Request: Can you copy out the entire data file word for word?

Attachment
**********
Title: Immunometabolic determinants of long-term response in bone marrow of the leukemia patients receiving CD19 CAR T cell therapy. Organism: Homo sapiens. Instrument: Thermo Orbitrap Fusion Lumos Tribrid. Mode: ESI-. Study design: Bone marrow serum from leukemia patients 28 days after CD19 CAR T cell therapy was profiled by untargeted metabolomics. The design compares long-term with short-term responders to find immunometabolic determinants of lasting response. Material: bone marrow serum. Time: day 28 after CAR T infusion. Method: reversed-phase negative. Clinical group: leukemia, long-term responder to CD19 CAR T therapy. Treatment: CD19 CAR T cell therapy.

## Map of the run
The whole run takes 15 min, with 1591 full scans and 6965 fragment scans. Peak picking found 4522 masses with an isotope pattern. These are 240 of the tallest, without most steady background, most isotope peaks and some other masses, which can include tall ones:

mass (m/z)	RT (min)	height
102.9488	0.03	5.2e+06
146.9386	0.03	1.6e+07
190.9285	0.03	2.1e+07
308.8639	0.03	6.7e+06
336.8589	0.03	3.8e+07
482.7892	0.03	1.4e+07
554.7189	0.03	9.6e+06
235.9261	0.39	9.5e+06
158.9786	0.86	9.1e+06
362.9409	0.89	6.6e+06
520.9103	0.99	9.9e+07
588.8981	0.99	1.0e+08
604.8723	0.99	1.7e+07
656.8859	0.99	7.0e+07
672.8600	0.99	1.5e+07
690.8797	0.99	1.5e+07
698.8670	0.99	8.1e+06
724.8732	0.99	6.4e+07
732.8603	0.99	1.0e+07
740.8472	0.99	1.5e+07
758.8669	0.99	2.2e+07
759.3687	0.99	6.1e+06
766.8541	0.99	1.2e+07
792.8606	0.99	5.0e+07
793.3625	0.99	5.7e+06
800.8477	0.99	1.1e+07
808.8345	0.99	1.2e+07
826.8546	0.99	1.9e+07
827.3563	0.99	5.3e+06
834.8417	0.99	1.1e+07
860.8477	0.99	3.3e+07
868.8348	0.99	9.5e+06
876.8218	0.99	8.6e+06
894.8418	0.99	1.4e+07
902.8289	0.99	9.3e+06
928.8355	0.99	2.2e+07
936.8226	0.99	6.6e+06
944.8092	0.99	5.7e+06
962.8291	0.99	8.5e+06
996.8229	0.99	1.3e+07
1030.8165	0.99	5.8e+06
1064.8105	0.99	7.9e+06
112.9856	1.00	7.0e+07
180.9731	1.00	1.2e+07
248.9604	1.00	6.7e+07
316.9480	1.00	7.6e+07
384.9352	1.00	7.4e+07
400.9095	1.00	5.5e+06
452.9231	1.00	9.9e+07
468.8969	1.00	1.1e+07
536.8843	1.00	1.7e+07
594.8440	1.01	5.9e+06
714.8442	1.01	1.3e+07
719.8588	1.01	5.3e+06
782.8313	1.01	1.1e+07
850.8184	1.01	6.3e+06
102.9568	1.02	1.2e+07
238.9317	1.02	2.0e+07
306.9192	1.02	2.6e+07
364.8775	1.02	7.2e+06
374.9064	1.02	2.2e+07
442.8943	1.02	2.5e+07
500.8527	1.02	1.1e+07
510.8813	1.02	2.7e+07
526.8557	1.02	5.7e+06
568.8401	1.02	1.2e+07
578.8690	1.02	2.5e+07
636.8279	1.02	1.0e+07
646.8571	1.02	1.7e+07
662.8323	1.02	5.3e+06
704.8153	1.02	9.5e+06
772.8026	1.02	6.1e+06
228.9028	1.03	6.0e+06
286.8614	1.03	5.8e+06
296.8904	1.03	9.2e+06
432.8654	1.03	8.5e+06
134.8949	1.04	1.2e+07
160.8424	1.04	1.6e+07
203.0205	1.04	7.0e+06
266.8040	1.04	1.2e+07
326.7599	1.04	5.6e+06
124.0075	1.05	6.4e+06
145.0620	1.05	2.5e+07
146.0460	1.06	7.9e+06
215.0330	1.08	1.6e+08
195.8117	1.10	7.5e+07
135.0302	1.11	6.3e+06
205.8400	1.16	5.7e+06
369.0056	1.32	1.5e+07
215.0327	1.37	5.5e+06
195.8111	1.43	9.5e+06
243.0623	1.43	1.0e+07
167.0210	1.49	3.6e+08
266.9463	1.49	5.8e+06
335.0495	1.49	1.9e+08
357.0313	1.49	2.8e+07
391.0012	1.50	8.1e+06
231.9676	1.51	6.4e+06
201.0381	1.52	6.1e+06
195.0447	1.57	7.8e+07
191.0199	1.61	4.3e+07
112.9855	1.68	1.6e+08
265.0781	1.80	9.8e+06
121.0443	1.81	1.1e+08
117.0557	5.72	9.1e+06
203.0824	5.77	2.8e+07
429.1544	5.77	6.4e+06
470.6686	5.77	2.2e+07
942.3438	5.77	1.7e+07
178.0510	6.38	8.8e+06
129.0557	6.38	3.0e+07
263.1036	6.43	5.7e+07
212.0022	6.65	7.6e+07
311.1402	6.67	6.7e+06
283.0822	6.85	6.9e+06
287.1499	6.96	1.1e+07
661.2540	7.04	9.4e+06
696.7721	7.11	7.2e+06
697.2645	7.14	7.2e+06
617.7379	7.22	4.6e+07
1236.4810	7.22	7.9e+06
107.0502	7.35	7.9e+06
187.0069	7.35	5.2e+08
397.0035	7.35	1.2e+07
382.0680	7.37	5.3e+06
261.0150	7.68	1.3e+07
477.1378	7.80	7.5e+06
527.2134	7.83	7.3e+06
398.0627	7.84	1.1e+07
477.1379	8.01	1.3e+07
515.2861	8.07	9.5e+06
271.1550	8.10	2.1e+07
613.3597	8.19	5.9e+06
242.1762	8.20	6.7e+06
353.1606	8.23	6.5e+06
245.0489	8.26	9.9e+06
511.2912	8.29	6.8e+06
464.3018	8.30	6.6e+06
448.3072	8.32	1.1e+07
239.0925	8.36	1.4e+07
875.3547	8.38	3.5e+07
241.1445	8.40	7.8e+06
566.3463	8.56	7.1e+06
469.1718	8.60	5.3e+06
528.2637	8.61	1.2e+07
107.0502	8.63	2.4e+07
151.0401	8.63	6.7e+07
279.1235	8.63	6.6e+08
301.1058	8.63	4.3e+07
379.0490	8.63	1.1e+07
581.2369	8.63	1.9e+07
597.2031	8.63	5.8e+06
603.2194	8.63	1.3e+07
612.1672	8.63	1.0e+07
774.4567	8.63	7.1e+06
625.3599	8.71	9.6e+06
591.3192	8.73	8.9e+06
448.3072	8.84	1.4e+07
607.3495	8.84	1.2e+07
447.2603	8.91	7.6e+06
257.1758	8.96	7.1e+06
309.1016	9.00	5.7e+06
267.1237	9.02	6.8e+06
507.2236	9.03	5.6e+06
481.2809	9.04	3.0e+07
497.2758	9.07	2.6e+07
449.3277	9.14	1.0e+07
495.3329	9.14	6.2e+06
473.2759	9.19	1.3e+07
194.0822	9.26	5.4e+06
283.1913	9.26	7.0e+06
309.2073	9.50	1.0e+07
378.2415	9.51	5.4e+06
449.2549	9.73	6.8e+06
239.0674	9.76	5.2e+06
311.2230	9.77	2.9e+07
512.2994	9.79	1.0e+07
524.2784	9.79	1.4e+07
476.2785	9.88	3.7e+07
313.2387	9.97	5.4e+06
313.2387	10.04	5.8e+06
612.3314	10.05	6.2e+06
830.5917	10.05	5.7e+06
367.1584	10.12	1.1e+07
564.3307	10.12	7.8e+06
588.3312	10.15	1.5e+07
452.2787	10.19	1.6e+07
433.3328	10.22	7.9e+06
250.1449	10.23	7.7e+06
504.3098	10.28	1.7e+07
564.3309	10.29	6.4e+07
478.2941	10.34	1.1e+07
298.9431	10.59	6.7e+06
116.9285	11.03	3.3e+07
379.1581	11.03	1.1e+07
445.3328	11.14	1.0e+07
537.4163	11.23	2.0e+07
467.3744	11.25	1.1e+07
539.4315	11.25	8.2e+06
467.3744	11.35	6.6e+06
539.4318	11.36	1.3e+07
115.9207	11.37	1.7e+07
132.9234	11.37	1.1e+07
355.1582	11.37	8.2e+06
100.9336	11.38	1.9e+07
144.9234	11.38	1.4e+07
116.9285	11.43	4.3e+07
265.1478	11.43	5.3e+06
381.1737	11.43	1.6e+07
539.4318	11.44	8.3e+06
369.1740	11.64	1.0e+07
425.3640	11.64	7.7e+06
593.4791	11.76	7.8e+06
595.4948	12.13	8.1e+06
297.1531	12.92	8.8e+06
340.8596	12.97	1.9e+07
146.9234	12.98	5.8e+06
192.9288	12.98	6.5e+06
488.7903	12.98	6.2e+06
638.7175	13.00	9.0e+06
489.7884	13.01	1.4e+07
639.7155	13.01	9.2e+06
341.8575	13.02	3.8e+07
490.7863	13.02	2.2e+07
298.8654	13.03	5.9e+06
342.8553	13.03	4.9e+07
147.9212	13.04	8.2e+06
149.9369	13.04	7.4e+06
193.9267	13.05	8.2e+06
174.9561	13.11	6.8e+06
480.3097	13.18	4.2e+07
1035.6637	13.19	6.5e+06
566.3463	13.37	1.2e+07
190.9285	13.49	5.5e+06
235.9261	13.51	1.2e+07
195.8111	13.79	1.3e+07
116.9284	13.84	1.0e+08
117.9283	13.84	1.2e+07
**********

Title: Immunometabolic determinants of long-term response in bone marrow of the leukemia patients receiving CD19 CAR T cell therapy. Organism: Homo sapiens. Instrument: Thermo Orbitrap Fusion Lumos Tribrid. Mode: ESI-. Study design: Bone marrow serum from leukemia patients 28 days after CD19 CAR T cell therapy was profiled by untargeted metabolomics. The design compares long-term with short-term responders to find immunometabolic determinants of lasting response. Material: bone marrow serum. Time: day 28 after CAR T infusion. Method: reversed-phase negative. Clinical group: leukemia, long-term responder to CD19 CAR T therapy. Treatment: CD19 CAR T cell therapy.

## Map of the run
The whole run takes 15 min, with 1591 full scans and 6965 fragment scans. Peak picking found 4522 masses with an isotope pattern. These are 240 of the tallest, without most steady background, most isotope peaks and some other masses, which can include tall ones:

mass (m/z)	RT (min)	height
102.9488	0.03	5.2e+06
146.9386	0.03	1.6e+07
190.9285	0.03	2.1e+07
308.8639	0.03	6.7e+06
336.8589	0.03	3.8e+07
482.7892	0.03	1.4e+07
554.7189	0.03	9.6e+06
235.9261	0.39	9.5e+06
158.9786	0.86	9.1e+06
362.9409	0.89	6.6e+06
520.9103	0.99	9.9e+07
588.8981	0.99	1.0e+08
604.8723	0.99	1.7e+07
656.8859	0.99	7.0e+07
672.8600	0.99	1.5e+07
690.8797	0.99	1.5e+07
698.8670	0.99	8.1e+06
724.8732	0.99	6.4e+07
732.8603	0.99	1.0e+07
740.8472	0.99	1.5e+07
758.8669	0.99	2.2e+07
759.3687	0.99	6.1e+06
766.8541	0.99	1.2e+07
792.8606	0.99	5.0e+07
793.3625	0.99	5.7e+06
800.8477	0.99	1.1e+07
808.8345	0.99	1.2e+07
826.8546	0.99	1.9e+07
827.3563	0.99	5.3e+06
834.8417	0.99	1.1e+07
860.8477	0.99	3.3e+07
868.8348	0.99	9.5e+06
876.8218	0.99	8.6e+06
894.8418	0.99	1.4e+07
902.8289	0.99	9.3e+06
928.8355	0.99	2.2e+07
936.8226	0.99	6.6e+06
944.8092	0.99	5.7e+06
962.8291	0.99	8.5e+06
996.8229	0.99	1.3e+07
1030.8165	0.99	5.8e+06
1064.8105	0.99	7.9e+06
112.9856	1.00	7.0e+07
180.9731	1.00	1.2e+07
248.9604	1.00	6.7e+07
316.9480	1.00	7.6e+07
384.9352	1.00	7.4e+07
400.9095	1.00	5.5e+06
452.9231	1.00	9.9e+07
468.8969	1.00	1.1e+07
536.8843	1.00	1.7e+07
594.8440	1.01	5.9e+06
714.8442	1.01	1.3e+07
719.8588	1.01	5.3e+06
782.8313	1.01	1.1e+07
850.8184	1.01	6.3e+06
102.9568	1.02	1.2e+07
238.9317	1.02	2.0e+07
306.9192	1.02	2.6e+07
364.8775	1.02	7.2e+06
374.9064	1.02	2.2e+07
442.8943	1.02	2.5e+07
500.8527	1.02	1.1e+07
510.8813	1.02	2.7e+07
526.8557	1.02	5.7e+06
568.8401	1.02	1.2e+07
578.8690	1.02	2.5e+07
636.8279	1.02	1.0e+07
646.8571	1.02	1.7e+07
662.8323	1.02	5.3e+06
704.8153	1.02	9.5e+06
772.8026	1.02	6.1e+06
228.9028	1.03	6.0e+06
286.8614	1.03	5.8e+06
296.8904	1.03	9.2e+06
432.8654	1.03	8.5e+06
134.8949	1.04	1.2e+07
160.8424	1.04	1.6e+07
203.0205	1.04	7.0e+06
266.8040	1.04	1.2e+07
326.7599	1.04	5.6e+06
124.0075	1.05	6.4e+06
145.0620	1.05	2.5e+07
146.0460	1.06	7.9e+06
215.0330	1.08	1.6e+08
195.8117	1.10	7.5e+07
135.0302	1.11	6.3e+06
205.8400	1.16	5.7e+06
369.0056	1.32	1.5e+07
215.0327	1.37	5.5e+06
195.8111	1.43	9.5e+06
243.0623	1.43	1.0e+07
167.0210	1.49	3.6e+08
266.9463	1.49	5.8e+06
335.0495	1.49	1.9e+08
357.0313	1.49	2.8e+07
391.0012	1.50	8.1e+06
231.9676	1.51	6.4e+06
201.0381	1.52	6.1e+06
195.0447	1.57	7.8e+07
191.0199	1.61	4.3e+07
112.9855	1.68	1.6e+08
265.0781	1.80	9.8e+06
121.0443	1.81	1.1e+08
117.0557	5.72	9.1e+06
203.0824	5.77	2.8e+07
429.1544	5.77	6.4e+06
470.6686	5.77	2.2e+07
942.3438	5.77	1.7e+07
178.0510	6.38	8.8e+06
129.0557	6.38	3.0e+07
263.1036	6.43	5.7e+07
212.0022	6.65	7.6e+07
311.1402	6.67	6.7e+06
283.0822	6.85	6.9e+06
287.1499	6.96	1.1e+07
661.2540	7.04	9.4e+06
696.7721	7.11	7.2e+06
697.2645	7.14	7.2e+06
617.7379	7.22	4.6e+07
1236.4810	7.22	7.9e+06
107.0502	7.35	7.9e+06
187.0069	7.35	5.2e+08
397.0035	7.35	1.2e+07
382.0680	7.37	5.3e+06
261.0150	7.68	1.3e+07
477.1378	7.80	7.5e+06
527.2134	7.83	7.3e+06
398.0627	7.84	1.1e+07
477.1379	8.01	1.3e+07
515.2861	8.07	9.5e+06
271.1550	8.10	2.1e+07
613.3597	8.19	5.9e+06
242.1762	8.20	6.7e+06
353.1606	8.23	6.5e+06
245.0489	8.26	9.9e+06
511.2912	8.29	6.8e+06
464.3018	8.30	6.6e+06
448.3072	8.32	1.1e+07
239.0925	8.36	1.4e+07
875.3547	8.38	3.5e+07
241.1445	8.40	7.8e+06
566.3463	8.56	7.1e+06
469.1718	8.60	5.3e+06
528.2637	8.61	1.2e+07
107.0502	8.63	2.4e+07
151.0401	8.63	6.7e+07
279.1235	8.63	6.6e+08
301.1058	8.63	4.3e+07
379.0490	8.63	1.1e+07
581.2369	8.63	1.9e+07
597.2031	8.63	5.8e+06
603.2194	8.63	1.3e+07
612.1672	8.63	1.0e+07
774.4567	8.63	7.1e+06
625.3599	8.71	9.6e+06
591.3192	8.73	8.9e+06
448.3072	8.84	1.4e+07
607.3495	8.84	1.2e+07
447.2603	8.91	7.6e+06
257.1758	8.96	7.1e+06
309.1016	9.00	5.7e+06
267.1237	9.02	6.8e+06
507.2236	9.03	5.6e+06
481.2809	9.04	3.0e+07
497.2758	9.07	2.6e+07
449.3277	9.14	1.0e+07
495.3329	9.14	6.2e+06
473.2759	9.19	1.3e+07
194.0822	9.26	5.4e+06
283.1913	9.26	7.0e+06
309.2073	9.50	1.0e+07
378.2415	9.51	5.4e+06
449.2549	9.73	6.8e+06
239.0674	9.76	5.2e+06
311.2230	9.77	2.9e+07
512.2994	9.79	1.0e+07
524.2784	9.79	1.4e+07
476.2785	9.88	3.7e+07
313.2387	9.97	5.4e+06
313.2387	10.04	5.8e+06
612.3314	10.05	6.2e+06
830.5917	10.05	5.7e+06
367.1584	10.12	1.1e+07
564.3307	10.12	7.8e+06
588.3312	10.15	1.5e+07
452.2787	10.19	1.6e+07
433.3328	10.22	7.9e+06
250.1449	10.23	7.7e+06
504.3098	10.28	1.7e+07
564.3309	10.29	6.4e+07
478.2941	10.34	1.1e+07
298.9431	10.59	6.7e+06
116.9285	11.03	3.3e+07
379.1581	11.03	1.1e+07
445.3328	11.14	1.0e+07
537.4163	11.23	2.0e+07
467.3744	11.25	1.1e+07
539.4315	11.25	8.2e+06
467.3744	11.35	6.6e+06
539.4318	11.36	1.3e+07
115.9207	11.37	1.7e+07
132.9234	11.37	1.1e+07
355.1582	11.37	8.2e+06
100.9336	11.38	1.9e+07
144.9234	11.38	1.4e+07
116.9285	11.43	4.3e+07
265.1478	11.43	5.3e+06
381.1737	11.43	1.6e+07
539.4318	11.44	8.3e+06
369.1740	11.64	1.0e+07
425.3640	11.64	7.7e+06
593.4791	11.76	7.8e+06
595.4948	12.13	8.1e+06
297.1531	12.92	8.8e+06
340.8596	12.97	1.9e+07
146.9234	12.98	5.8e+06
192.9288	12.98	6.5e+06
488.7903	12.98	6.2e+06
638.7175	13.00	9.0e+06
489.7884	13.01	1.4e+07
639.7155	13.01	9.2e+06
341.8575	13.02	3.8e+07
490.7863	13.02	2.2e+07
298.8654	13.03	5.9e+06
342.8553	13.03	4.9e+07
147.9212	13.04	8.2e+06
149.9369	13.04	7.4e+06
193.9267	13.05	8.2e+06
174.9561	13.11	6.8e+06
480.3097	13.18	4.2e+07
1035.6637	13.19	6.5e+06
566.3463	13.37	1.2e+07
190.9285	13.49	5.5e+06
235.9261	13.51	1.2e+07
195.8111	13.79	1.3e+07
116.9284	13.84	1.0e+08
117.9283	13.84	1.2e+07